10-25-2006, 2:45 PM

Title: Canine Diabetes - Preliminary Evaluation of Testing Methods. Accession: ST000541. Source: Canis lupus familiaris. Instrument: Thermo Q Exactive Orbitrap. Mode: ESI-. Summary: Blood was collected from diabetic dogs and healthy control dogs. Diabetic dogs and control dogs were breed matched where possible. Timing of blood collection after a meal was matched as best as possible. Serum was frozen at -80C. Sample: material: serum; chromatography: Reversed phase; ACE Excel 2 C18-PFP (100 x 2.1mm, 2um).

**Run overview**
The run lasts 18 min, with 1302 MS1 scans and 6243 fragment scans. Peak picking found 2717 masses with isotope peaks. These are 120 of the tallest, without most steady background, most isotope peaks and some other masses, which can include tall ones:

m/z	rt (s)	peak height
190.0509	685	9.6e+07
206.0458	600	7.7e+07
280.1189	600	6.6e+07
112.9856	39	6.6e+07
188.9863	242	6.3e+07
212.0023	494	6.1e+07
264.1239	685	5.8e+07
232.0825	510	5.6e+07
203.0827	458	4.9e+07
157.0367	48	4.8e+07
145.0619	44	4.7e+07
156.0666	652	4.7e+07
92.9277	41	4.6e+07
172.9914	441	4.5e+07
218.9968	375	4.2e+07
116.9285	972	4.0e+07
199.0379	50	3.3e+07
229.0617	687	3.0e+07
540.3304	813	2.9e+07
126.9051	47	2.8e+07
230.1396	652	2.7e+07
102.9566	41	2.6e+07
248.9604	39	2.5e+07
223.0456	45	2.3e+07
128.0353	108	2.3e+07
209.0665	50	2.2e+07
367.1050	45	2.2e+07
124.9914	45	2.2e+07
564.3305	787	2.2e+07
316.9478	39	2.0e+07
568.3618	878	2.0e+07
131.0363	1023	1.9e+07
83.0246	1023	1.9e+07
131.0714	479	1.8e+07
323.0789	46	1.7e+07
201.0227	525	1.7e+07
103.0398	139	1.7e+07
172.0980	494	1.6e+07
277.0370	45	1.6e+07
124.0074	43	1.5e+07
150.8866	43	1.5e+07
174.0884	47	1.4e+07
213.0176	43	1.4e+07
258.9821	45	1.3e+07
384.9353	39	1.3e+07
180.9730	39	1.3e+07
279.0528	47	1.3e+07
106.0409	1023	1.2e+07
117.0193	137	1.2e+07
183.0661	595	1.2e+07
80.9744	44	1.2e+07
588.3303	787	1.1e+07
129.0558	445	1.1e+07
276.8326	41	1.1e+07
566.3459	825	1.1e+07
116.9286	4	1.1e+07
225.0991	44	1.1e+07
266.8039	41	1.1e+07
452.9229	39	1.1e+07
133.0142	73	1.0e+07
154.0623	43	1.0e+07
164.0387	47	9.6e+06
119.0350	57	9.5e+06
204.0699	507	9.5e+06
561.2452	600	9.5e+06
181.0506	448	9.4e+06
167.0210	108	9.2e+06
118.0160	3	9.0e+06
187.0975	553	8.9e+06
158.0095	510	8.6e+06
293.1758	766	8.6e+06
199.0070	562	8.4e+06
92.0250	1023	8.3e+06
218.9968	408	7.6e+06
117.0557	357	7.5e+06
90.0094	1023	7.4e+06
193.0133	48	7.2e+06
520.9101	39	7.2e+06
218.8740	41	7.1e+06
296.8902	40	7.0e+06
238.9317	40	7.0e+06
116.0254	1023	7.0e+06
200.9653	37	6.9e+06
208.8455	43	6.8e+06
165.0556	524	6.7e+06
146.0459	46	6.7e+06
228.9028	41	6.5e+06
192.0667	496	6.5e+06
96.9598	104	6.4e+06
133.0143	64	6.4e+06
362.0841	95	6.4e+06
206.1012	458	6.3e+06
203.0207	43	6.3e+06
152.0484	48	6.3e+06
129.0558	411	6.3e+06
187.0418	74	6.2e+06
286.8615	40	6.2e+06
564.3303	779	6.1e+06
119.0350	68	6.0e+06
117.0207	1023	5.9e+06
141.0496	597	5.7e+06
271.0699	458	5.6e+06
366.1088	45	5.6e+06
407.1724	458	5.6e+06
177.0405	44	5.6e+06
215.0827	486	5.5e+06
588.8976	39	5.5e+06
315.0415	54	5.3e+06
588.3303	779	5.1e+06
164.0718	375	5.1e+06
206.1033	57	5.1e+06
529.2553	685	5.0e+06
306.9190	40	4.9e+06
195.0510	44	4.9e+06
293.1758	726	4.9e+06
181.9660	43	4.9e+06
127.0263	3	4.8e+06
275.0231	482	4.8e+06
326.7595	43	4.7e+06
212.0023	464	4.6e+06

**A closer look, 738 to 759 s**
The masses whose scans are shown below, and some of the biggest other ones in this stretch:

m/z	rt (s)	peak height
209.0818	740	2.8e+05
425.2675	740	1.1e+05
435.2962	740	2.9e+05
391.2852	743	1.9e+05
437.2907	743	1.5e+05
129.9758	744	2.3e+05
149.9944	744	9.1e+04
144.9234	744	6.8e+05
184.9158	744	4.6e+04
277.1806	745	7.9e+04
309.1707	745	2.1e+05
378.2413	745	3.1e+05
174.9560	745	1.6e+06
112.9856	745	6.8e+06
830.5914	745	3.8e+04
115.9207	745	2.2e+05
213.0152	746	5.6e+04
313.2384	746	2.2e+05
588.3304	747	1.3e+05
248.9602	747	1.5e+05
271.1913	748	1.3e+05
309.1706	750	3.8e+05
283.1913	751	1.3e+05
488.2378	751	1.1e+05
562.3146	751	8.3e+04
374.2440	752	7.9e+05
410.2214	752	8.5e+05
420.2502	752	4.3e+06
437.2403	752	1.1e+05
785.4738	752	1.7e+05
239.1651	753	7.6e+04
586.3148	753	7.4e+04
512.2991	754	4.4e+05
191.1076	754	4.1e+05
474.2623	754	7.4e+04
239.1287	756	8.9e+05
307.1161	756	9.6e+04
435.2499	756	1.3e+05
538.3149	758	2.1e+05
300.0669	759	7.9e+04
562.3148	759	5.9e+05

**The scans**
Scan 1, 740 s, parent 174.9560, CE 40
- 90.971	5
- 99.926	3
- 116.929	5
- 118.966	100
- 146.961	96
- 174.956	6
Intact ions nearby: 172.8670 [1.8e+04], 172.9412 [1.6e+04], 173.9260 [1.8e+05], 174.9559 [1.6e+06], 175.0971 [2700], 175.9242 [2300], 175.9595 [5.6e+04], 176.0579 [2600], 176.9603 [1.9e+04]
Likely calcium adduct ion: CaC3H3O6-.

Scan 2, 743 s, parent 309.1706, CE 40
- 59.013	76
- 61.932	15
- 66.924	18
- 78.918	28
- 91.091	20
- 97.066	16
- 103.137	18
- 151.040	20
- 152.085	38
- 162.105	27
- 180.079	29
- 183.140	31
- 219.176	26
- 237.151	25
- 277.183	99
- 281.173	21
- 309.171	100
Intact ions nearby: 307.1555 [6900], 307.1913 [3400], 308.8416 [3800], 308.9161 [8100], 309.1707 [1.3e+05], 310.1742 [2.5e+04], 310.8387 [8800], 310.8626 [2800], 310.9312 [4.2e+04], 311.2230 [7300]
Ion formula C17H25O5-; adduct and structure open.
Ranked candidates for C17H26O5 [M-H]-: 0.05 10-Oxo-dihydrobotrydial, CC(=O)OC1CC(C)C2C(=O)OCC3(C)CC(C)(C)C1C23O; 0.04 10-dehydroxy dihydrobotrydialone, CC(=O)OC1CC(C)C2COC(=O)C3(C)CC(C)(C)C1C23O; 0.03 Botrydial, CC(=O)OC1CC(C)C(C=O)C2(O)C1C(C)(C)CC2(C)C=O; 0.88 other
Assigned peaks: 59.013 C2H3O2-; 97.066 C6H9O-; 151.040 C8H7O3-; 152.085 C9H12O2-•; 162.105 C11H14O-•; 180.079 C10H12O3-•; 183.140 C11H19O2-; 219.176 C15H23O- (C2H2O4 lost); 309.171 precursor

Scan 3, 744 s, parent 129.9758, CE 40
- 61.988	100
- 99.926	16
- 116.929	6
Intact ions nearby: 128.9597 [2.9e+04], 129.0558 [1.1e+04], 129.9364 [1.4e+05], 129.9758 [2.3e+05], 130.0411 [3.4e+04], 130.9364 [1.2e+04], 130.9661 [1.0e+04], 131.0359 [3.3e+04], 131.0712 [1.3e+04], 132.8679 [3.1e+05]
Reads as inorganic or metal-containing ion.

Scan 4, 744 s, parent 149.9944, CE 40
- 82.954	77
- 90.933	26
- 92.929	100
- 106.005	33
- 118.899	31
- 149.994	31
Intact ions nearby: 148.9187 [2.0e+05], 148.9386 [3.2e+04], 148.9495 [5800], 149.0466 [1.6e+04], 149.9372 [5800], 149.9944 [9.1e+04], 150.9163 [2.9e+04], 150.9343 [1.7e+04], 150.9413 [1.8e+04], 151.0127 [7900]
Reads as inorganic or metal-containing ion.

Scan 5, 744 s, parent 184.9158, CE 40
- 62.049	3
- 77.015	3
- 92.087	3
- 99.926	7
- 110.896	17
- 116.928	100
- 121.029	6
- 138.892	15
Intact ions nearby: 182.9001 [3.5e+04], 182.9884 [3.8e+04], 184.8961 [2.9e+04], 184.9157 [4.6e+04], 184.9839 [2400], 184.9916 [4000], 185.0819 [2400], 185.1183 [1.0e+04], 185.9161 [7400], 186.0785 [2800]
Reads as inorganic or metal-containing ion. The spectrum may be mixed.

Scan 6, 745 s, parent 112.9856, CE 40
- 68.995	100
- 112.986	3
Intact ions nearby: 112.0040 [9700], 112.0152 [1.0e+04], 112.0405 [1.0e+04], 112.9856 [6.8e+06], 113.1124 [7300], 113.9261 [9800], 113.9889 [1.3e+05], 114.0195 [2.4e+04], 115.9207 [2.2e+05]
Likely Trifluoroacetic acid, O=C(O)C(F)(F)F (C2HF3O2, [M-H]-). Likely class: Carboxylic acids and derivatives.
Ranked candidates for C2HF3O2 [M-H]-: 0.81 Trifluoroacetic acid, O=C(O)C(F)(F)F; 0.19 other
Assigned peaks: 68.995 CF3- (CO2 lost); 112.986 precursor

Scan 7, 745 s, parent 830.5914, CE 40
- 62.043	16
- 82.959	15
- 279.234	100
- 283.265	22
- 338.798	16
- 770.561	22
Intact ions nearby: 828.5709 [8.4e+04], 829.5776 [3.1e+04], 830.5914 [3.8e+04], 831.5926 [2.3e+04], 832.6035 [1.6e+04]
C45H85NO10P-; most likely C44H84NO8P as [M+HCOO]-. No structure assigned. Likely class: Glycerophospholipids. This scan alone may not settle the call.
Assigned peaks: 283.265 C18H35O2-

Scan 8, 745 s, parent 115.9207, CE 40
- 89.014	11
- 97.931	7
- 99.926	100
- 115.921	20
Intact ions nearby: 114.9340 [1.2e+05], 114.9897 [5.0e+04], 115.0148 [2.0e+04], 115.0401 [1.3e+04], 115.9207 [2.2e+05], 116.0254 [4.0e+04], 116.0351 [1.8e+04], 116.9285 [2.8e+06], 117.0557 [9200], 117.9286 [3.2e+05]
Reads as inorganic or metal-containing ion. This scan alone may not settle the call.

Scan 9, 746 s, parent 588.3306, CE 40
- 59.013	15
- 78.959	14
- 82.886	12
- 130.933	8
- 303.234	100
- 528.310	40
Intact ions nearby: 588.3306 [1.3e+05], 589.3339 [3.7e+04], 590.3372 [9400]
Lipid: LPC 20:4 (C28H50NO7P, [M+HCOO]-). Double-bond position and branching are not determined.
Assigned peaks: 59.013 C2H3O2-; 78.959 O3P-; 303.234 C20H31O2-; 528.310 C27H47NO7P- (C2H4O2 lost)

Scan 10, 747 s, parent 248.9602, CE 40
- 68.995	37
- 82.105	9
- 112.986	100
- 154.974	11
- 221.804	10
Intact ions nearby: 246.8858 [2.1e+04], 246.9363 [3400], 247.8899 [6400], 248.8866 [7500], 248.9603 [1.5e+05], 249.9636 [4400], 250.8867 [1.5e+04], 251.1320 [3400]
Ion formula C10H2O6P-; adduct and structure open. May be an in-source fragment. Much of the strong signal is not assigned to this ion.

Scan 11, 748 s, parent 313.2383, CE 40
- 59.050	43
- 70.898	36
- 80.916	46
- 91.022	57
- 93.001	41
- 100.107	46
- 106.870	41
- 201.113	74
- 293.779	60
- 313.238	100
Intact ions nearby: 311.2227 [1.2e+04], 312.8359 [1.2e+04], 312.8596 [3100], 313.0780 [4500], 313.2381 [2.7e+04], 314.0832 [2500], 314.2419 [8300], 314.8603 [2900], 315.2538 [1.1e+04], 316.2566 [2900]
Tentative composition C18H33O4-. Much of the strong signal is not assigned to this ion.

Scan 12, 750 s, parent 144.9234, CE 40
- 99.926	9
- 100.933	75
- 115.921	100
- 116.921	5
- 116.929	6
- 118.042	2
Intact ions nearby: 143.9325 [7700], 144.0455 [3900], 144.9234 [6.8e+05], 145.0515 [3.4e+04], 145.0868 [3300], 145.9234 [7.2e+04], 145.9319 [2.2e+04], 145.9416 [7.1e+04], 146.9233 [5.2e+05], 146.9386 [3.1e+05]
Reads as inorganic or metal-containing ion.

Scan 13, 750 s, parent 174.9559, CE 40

... While the first volume of Hello Kitty: Stump Village shows some rough edges, the core of Hello Kitty remains intact, expressing the futility of existence; the casual, Darwinistic cruelty we exercise on each other, often for little or no reason; and the meaningless suffering that infuses our lives. The show is ostensibly about four animalistic friends who symbolize the ego (Hello Kitty), the id (Pompompurin), the superego (My Melody), and the fundamental mysteries of the unknown (Cinamoroll); sadly, the stand-in for the Jungian collective unconscious (Badtz-Maru) appears only in the opening credits. The four engage in play activities heavily laden with symbolism in an ultimately futile dance against the existential void that hangs over them like the sword of Damocles. The sunglasses My Melody owns but refuses to share in the second episode takes on the same metaphorical weight of the Coke bottle in The Gods Must Be Crazy – a concrete symbol of the consumerism and greed simmering within us all and ready to burst out at the slightest provocation. The last two episodes are a bold experiment with an extended story structure, as Kitty is torn between loyalty to her friends and the hatred that burns in her heart over their selfish desires. The climax of the first of the two episodes comes as her friends shatter Kitty's heart fruit, neatly expressing the overriding theme of the show in an embarrassingly heavy-handed manner: our friends are often the only ones who can irrevocably break our hearts, and that love and hate are really only two sides of the same coin...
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